Rarely-seen pre-production units of an LG smartphone, running Microsoft's upcoming Windows Phone 7 OS, got a semi-public airing this week. Here's what we saw.
When it came to smartphones, Microsoft executives were surprisingly self-deprecating at this year's Worldwide Partner Conference in Washington, DC.
"We missed a generation with Windows Mobile, and really did miss almost a whole release cycle," said CEO Steve Ballmer in his keynote launching the event – which brought together 9300 attendees and 3000 Microsoft staff. "I think we will give you a set of Windows based devices which people will be proud to carry at home, and which will really fit and support the kind of scenario that enterprise IT is trying to make happen within the phone form factor."
But there, under careful watch in the conference's expo booth, was a friendly Microsoft staffer, obsessively wiping clean the surface of a rarely-spotted LG smartphone prototype running the new operating system. He would show us the device and let us photograph it, but with a few rules: no touching the phone, no videoing the phone, no photographing the demonstrator.
Got it. Here's what we saw:
The Windows Phone 7 home screen shows announcements such as key upcoming appointments.
Press the centre button at any time to get back to this overview, which breaks sections of the phone into panels that you tap to access relevant functionality.
Facebook and SkyDrive are hooked into the WP7 paradigm, with other outlets (for example, TwitPic) mooted for possible future inclusion.
It's ali-i-i-i-v-e! Remember Zune? The media player's interface has been re-trained to control media playback inside WP7.
WP7 is hugely weighted toward the cloud: here, for example, we see how it can automatically pull down album art from the Net.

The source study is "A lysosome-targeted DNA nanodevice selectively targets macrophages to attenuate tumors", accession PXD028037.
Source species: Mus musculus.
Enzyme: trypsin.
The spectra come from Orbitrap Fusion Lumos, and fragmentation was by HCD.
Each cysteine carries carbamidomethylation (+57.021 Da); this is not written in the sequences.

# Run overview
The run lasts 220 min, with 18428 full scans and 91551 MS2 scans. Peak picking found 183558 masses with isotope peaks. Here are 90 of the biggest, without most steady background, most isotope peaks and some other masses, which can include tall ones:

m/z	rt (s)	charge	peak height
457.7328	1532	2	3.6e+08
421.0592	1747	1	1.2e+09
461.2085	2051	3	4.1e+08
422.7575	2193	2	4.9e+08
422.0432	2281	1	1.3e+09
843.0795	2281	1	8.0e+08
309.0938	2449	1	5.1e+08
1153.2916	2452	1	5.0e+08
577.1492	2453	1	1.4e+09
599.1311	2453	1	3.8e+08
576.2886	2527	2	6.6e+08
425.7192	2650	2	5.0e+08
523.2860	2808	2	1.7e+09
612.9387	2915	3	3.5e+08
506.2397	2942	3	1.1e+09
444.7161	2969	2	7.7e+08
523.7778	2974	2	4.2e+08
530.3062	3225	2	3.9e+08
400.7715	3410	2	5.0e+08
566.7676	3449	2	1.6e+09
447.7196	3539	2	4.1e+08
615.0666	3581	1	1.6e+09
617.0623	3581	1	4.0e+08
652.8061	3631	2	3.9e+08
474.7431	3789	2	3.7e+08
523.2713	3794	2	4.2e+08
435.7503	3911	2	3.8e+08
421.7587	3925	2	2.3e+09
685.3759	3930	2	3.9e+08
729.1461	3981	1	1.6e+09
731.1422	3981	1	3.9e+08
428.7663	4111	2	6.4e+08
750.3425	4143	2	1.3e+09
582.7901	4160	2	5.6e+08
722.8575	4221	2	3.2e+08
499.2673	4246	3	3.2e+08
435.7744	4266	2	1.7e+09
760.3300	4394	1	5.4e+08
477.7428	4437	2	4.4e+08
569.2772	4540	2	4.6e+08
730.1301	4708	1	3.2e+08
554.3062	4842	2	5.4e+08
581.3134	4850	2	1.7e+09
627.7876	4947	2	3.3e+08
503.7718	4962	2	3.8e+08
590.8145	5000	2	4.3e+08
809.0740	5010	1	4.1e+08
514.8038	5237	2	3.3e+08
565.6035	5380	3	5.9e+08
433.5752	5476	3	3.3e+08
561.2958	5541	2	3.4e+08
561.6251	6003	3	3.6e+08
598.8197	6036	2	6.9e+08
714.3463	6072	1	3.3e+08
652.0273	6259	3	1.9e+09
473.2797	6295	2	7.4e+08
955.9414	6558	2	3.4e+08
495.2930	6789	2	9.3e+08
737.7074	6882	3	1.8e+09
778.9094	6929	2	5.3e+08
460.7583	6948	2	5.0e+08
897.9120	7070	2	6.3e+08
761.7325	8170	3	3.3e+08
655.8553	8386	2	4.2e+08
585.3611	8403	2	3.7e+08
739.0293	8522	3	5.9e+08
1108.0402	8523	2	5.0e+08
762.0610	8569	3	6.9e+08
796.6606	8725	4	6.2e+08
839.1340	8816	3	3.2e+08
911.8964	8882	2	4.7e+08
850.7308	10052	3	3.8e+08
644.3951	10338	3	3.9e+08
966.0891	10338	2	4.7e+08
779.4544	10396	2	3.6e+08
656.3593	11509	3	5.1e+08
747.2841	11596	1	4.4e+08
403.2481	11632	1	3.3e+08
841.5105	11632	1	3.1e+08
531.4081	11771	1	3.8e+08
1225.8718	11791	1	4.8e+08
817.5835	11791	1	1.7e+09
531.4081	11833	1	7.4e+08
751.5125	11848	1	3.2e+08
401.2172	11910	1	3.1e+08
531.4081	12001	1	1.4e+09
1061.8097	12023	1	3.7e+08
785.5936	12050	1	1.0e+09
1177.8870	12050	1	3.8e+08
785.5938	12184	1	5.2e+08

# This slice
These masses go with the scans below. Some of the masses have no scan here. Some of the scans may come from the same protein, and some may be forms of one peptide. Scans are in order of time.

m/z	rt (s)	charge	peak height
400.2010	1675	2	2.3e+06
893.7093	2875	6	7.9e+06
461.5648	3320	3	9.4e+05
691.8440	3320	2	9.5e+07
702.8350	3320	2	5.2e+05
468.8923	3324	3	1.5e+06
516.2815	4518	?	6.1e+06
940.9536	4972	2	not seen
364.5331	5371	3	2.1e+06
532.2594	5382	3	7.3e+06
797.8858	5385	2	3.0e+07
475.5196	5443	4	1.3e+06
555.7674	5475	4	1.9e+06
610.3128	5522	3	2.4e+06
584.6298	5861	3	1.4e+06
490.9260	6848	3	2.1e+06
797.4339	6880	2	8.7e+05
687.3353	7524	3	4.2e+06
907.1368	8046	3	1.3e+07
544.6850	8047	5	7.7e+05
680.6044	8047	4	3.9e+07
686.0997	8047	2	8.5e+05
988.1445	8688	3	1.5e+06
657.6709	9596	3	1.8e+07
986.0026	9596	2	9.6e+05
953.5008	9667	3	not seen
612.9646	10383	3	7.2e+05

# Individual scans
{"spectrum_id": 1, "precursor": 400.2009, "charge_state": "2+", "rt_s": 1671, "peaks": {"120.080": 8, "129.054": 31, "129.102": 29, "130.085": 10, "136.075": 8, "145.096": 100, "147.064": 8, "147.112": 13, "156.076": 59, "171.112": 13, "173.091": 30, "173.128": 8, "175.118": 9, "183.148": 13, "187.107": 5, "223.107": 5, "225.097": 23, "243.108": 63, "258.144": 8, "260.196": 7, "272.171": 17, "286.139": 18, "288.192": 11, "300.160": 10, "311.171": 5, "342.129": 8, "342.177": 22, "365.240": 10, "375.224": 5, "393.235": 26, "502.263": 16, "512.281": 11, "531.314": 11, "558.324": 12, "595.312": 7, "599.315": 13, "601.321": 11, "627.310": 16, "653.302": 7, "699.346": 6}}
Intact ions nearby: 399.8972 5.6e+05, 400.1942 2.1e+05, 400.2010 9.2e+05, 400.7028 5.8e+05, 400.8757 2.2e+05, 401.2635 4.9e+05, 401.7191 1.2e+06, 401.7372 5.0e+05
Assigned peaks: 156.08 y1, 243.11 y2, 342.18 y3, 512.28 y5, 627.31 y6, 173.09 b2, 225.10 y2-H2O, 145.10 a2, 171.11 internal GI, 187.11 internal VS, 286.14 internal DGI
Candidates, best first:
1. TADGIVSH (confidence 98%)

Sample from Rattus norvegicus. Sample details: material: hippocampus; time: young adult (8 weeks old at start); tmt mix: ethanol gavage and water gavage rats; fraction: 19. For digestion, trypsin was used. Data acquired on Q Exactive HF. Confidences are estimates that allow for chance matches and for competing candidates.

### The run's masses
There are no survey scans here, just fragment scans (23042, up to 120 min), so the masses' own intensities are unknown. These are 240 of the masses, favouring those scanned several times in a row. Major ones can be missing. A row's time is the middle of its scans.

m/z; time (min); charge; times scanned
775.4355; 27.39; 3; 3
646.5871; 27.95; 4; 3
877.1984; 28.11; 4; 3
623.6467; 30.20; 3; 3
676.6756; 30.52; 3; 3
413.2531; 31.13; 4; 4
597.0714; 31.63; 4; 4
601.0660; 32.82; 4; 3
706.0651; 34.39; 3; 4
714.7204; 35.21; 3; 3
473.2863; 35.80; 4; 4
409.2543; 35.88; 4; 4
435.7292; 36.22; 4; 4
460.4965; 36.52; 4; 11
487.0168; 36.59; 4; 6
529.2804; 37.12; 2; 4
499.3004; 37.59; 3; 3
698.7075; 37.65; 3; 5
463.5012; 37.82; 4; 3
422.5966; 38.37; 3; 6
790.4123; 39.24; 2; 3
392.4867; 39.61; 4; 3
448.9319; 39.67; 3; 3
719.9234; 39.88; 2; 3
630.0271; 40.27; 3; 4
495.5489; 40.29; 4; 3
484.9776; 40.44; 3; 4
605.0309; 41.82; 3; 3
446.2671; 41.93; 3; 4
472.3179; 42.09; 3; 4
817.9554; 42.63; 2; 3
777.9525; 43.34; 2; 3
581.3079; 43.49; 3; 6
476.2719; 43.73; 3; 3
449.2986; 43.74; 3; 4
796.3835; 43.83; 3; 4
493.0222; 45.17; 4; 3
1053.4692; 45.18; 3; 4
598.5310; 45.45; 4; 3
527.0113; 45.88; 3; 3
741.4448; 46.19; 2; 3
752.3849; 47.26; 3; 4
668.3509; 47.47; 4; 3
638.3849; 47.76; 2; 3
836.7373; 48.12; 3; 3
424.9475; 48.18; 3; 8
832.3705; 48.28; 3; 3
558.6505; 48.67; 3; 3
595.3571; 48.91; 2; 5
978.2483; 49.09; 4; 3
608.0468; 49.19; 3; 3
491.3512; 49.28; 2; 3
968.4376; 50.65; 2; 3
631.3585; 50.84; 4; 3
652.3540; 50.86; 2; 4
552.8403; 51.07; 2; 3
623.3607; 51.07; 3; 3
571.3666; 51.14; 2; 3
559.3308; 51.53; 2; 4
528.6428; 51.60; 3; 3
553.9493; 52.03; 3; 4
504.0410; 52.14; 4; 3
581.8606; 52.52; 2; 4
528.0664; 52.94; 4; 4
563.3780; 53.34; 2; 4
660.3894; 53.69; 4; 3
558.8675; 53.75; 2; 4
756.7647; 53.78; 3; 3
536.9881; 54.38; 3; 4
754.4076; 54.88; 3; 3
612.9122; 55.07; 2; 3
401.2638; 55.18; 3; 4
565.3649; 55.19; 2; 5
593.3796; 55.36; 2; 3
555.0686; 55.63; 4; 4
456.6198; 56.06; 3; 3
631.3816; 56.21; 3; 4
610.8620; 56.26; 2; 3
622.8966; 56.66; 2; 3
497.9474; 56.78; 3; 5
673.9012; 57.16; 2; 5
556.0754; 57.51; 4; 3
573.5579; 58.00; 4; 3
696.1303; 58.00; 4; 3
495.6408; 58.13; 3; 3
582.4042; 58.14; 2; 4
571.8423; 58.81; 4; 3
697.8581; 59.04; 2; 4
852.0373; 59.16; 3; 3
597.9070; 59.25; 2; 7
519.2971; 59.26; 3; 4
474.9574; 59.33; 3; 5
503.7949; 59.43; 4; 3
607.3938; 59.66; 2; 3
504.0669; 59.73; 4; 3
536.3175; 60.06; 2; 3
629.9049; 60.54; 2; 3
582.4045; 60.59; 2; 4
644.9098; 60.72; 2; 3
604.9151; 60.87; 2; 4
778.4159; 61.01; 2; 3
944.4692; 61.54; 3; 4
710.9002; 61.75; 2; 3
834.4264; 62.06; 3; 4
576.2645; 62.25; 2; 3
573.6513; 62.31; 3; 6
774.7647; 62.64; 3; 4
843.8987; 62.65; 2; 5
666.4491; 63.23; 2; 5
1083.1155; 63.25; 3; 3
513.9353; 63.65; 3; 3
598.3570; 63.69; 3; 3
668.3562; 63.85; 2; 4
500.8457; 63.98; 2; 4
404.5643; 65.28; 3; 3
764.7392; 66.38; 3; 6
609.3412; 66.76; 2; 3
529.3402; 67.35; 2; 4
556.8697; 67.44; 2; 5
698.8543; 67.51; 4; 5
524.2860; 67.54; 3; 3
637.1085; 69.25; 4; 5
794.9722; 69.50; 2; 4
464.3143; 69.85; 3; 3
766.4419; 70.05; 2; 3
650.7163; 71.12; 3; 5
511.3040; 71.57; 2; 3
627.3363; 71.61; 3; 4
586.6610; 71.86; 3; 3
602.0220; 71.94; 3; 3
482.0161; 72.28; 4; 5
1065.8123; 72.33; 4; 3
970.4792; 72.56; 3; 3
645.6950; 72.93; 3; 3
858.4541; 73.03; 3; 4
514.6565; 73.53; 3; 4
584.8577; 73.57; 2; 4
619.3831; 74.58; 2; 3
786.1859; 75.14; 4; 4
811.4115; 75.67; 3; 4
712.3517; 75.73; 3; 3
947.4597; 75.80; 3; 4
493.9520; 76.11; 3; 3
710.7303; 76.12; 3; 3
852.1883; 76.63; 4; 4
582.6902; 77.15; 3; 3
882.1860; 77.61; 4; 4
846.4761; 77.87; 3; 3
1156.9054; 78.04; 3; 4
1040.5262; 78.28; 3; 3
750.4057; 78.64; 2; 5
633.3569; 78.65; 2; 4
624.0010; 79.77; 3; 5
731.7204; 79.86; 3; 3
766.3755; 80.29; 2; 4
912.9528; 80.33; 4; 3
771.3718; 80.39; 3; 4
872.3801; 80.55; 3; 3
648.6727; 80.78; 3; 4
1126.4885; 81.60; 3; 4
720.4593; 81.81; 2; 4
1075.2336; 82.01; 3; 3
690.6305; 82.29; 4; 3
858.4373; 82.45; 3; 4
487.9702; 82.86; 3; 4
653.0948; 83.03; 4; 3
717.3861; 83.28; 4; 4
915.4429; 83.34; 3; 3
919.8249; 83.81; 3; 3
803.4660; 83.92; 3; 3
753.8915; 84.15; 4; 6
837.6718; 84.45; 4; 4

Applications can be viewed in a full list and selectively pinned to other panels across the phone.
Link your phone contacts with social media aliases, SkyDrive photos, and more, and WP7 will collate everything new on a dedicated screen.
Icons – which can represent people, playlists, maps, and more – can feature animation such as moving avatars and continually-rotating slide shows from picture libraries.
Content is indexed to peoples' photos, to suit WP7's visual panel-oriented design.
WP7's mapping app is a portal into Microsoft's Bing Maps.
Built-in filters can easily identify and surface important new messages.
The Agenda screen shows – wait for it – your daily agenda.
The monthly calendar view makes it easy to identify free days.
If you're big on photography, you'll see this screen a whole lot.
Control over white balance, brightness, resolution, colour effects like sepia and B&W (not shown) and more lets you tailor your images however you like them.
Microsoft's Bing Maps, including informative hotspots like on the Web version, is built deeply into the WP7 environment. Click the magnifying glass button to search at any time: it's context-sensitive, so if you're reading mails it will prioritise results from your mailboxes.
David Braue attended the Worldwide Partner Conference as a guest of Microsoft.
The demo was smooth and offered promise, although there were no third-party apps on the phone yet – and that will be one of WP7's biggest challenges. But in the meantime: What do you think? Do these shots look appealing? Are you considering a WP7 phone when the platform comes out?